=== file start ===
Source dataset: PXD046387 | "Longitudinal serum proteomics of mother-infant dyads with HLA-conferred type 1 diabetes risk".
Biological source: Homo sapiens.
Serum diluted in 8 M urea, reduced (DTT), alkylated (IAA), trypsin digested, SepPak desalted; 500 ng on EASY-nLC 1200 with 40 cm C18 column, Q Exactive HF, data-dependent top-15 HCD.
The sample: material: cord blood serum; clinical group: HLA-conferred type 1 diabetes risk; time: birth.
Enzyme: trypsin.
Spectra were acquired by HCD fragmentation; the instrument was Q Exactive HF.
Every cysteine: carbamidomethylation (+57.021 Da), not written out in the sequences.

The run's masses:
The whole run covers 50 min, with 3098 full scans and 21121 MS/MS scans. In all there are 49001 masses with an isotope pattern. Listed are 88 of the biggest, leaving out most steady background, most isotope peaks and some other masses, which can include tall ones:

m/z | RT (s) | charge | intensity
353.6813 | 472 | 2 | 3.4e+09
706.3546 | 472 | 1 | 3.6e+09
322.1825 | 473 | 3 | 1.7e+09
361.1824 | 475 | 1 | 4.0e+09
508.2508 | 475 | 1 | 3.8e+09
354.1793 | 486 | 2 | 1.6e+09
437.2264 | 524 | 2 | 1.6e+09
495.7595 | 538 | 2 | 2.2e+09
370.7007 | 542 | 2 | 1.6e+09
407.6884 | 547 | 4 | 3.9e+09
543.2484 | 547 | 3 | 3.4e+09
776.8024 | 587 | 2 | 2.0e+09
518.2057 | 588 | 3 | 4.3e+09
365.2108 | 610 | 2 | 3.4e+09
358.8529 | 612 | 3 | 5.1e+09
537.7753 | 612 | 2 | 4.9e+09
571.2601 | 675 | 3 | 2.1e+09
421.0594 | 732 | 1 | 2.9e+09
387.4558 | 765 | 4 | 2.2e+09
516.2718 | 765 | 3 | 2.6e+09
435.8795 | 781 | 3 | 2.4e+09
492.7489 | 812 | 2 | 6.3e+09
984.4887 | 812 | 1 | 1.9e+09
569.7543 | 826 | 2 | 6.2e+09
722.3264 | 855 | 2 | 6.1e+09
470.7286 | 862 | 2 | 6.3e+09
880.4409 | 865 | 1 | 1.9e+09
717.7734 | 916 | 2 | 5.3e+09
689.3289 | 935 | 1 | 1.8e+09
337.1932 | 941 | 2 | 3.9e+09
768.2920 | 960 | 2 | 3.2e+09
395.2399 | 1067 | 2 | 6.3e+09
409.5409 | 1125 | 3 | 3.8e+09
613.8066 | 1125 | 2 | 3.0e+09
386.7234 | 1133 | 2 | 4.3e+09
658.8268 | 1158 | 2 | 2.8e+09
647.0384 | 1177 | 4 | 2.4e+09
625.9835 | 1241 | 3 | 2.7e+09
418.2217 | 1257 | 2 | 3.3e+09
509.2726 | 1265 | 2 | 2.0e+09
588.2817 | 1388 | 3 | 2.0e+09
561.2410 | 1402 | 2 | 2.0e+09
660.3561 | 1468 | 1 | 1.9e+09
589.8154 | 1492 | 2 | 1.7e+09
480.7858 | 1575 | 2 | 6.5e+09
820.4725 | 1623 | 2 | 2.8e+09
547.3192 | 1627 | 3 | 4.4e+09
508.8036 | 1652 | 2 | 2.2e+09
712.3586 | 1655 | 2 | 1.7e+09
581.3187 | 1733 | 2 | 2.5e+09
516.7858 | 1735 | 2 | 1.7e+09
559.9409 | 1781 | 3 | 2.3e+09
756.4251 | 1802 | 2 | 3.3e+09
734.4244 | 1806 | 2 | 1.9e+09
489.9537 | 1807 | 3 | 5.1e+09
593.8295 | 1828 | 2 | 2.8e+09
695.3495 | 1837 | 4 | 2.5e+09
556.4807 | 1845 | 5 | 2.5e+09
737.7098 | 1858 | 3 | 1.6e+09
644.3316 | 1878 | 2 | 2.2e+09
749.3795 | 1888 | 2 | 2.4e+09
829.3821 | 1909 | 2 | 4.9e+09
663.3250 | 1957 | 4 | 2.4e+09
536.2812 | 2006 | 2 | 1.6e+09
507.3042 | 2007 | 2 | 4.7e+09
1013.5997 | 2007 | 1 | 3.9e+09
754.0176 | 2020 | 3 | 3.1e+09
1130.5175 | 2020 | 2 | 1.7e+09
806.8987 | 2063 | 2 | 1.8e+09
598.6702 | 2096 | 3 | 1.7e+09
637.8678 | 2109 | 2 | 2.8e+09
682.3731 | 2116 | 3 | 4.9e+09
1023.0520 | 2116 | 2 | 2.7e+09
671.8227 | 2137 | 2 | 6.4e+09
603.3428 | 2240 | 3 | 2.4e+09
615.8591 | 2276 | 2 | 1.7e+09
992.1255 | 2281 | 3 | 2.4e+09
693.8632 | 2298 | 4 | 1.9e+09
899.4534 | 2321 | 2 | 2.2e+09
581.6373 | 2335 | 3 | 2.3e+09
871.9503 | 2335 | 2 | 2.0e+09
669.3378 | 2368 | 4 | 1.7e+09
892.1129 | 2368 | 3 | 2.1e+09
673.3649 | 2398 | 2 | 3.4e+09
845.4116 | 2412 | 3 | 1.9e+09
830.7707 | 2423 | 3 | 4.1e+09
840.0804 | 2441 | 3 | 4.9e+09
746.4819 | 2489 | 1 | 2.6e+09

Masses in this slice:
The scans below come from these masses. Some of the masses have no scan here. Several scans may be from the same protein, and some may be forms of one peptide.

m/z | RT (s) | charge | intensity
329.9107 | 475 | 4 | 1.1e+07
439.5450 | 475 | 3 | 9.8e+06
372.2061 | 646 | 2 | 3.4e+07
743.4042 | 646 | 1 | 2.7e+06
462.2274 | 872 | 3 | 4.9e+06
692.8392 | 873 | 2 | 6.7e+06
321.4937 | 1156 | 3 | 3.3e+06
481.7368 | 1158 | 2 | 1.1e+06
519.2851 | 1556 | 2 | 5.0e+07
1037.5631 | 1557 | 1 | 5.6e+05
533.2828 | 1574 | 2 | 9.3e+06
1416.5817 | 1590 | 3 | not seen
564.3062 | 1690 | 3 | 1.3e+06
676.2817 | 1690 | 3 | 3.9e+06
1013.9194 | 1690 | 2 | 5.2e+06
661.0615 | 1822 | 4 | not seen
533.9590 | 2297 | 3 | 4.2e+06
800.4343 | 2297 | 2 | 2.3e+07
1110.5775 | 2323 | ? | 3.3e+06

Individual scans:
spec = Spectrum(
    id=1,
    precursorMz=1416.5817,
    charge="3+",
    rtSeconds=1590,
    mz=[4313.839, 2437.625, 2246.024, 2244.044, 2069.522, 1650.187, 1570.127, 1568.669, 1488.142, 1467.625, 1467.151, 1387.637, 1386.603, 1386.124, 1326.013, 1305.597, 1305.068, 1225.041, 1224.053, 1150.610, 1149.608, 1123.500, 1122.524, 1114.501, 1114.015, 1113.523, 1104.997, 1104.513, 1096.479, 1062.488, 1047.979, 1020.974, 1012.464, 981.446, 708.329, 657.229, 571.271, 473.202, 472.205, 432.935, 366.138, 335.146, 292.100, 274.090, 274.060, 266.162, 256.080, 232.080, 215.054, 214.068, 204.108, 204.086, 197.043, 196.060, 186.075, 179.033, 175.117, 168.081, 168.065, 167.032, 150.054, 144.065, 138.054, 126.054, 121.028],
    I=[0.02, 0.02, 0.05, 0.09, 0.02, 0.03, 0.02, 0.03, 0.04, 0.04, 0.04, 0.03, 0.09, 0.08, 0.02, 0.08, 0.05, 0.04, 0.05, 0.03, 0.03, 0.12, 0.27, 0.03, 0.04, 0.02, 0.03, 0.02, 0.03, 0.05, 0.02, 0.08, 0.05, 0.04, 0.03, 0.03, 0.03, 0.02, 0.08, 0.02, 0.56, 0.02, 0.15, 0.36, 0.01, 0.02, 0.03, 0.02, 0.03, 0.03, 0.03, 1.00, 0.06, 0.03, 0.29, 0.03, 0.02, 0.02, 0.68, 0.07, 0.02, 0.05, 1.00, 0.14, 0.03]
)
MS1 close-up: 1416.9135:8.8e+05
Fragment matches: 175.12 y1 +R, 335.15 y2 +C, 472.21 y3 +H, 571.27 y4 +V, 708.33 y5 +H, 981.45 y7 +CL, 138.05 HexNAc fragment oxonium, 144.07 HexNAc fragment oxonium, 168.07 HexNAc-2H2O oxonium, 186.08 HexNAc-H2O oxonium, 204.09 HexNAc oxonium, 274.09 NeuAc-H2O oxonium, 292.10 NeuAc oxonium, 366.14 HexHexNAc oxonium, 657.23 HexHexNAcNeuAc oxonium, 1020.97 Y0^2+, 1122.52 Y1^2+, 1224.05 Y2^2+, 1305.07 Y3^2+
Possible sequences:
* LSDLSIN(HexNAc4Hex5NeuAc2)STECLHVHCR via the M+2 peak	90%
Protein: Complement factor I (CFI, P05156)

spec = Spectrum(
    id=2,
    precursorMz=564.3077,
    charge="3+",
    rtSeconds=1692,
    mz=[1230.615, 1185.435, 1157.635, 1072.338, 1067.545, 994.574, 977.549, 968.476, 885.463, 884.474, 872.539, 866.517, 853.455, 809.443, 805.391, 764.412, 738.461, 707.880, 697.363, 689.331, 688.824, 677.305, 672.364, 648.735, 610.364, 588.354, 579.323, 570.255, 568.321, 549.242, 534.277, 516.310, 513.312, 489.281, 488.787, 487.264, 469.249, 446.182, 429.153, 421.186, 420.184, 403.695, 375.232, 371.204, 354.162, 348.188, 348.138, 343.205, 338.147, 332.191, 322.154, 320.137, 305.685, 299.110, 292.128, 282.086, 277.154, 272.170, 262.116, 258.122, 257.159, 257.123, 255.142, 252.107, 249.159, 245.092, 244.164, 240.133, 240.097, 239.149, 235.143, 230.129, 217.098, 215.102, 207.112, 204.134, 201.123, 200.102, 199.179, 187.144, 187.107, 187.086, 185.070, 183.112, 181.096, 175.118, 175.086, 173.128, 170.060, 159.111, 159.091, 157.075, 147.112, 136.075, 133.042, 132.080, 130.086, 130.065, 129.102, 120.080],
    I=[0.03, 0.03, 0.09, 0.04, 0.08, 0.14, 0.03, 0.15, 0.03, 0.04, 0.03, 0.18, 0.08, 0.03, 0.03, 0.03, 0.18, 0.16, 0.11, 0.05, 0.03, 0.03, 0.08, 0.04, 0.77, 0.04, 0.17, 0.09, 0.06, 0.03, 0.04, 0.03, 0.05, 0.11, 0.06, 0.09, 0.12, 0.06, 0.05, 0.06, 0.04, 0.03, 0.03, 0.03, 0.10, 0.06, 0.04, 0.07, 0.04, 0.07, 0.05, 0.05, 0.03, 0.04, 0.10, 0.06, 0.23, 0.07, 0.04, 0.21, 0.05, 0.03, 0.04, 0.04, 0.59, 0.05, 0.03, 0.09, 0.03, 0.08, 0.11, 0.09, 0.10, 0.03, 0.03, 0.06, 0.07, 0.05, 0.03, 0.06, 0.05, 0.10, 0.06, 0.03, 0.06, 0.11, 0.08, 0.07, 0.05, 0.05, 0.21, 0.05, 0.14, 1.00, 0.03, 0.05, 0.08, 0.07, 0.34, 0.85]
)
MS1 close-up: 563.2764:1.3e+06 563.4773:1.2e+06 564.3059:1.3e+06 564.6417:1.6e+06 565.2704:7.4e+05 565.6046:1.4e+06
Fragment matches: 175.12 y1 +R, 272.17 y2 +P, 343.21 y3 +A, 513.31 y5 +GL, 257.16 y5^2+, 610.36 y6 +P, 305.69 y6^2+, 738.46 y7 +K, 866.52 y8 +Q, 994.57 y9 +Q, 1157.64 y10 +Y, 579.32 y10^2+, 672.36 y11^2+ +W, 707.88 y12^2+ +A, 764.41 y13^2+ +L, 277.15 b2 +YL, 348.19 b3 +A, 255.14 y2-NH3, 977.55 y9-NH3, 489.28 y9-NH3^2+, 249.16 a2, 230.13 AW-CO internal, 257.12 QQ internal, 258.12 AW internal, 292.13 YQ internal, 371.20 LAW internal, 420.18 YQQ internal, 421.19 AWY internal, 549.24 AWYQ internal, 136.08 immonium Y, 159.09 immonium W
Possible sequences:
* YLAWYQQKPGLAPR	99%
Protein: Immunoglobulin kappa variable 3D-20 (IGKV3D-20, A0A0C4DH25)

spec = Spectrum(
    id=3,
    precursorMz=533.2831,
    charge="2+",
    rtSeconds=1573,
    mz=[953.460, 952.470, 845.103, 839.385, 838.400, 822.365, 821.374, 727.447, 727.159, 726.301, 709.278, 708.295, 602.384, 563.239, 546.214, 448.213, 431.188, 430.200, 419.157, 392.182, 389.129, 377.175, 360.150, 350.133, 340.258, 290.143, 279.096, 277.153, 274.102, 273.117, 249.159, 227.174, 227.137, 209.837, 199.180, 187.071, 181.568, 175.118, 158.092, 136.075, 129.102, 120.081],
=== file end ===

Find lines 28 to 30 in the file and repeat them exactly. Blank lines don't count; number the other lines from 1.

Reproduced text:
421.0594 | 732 | 1 | 2.9e+09
387.4558 | 765 | 4 | 2.2e+09
516.2718 | 765 | 3 | 2.6e+09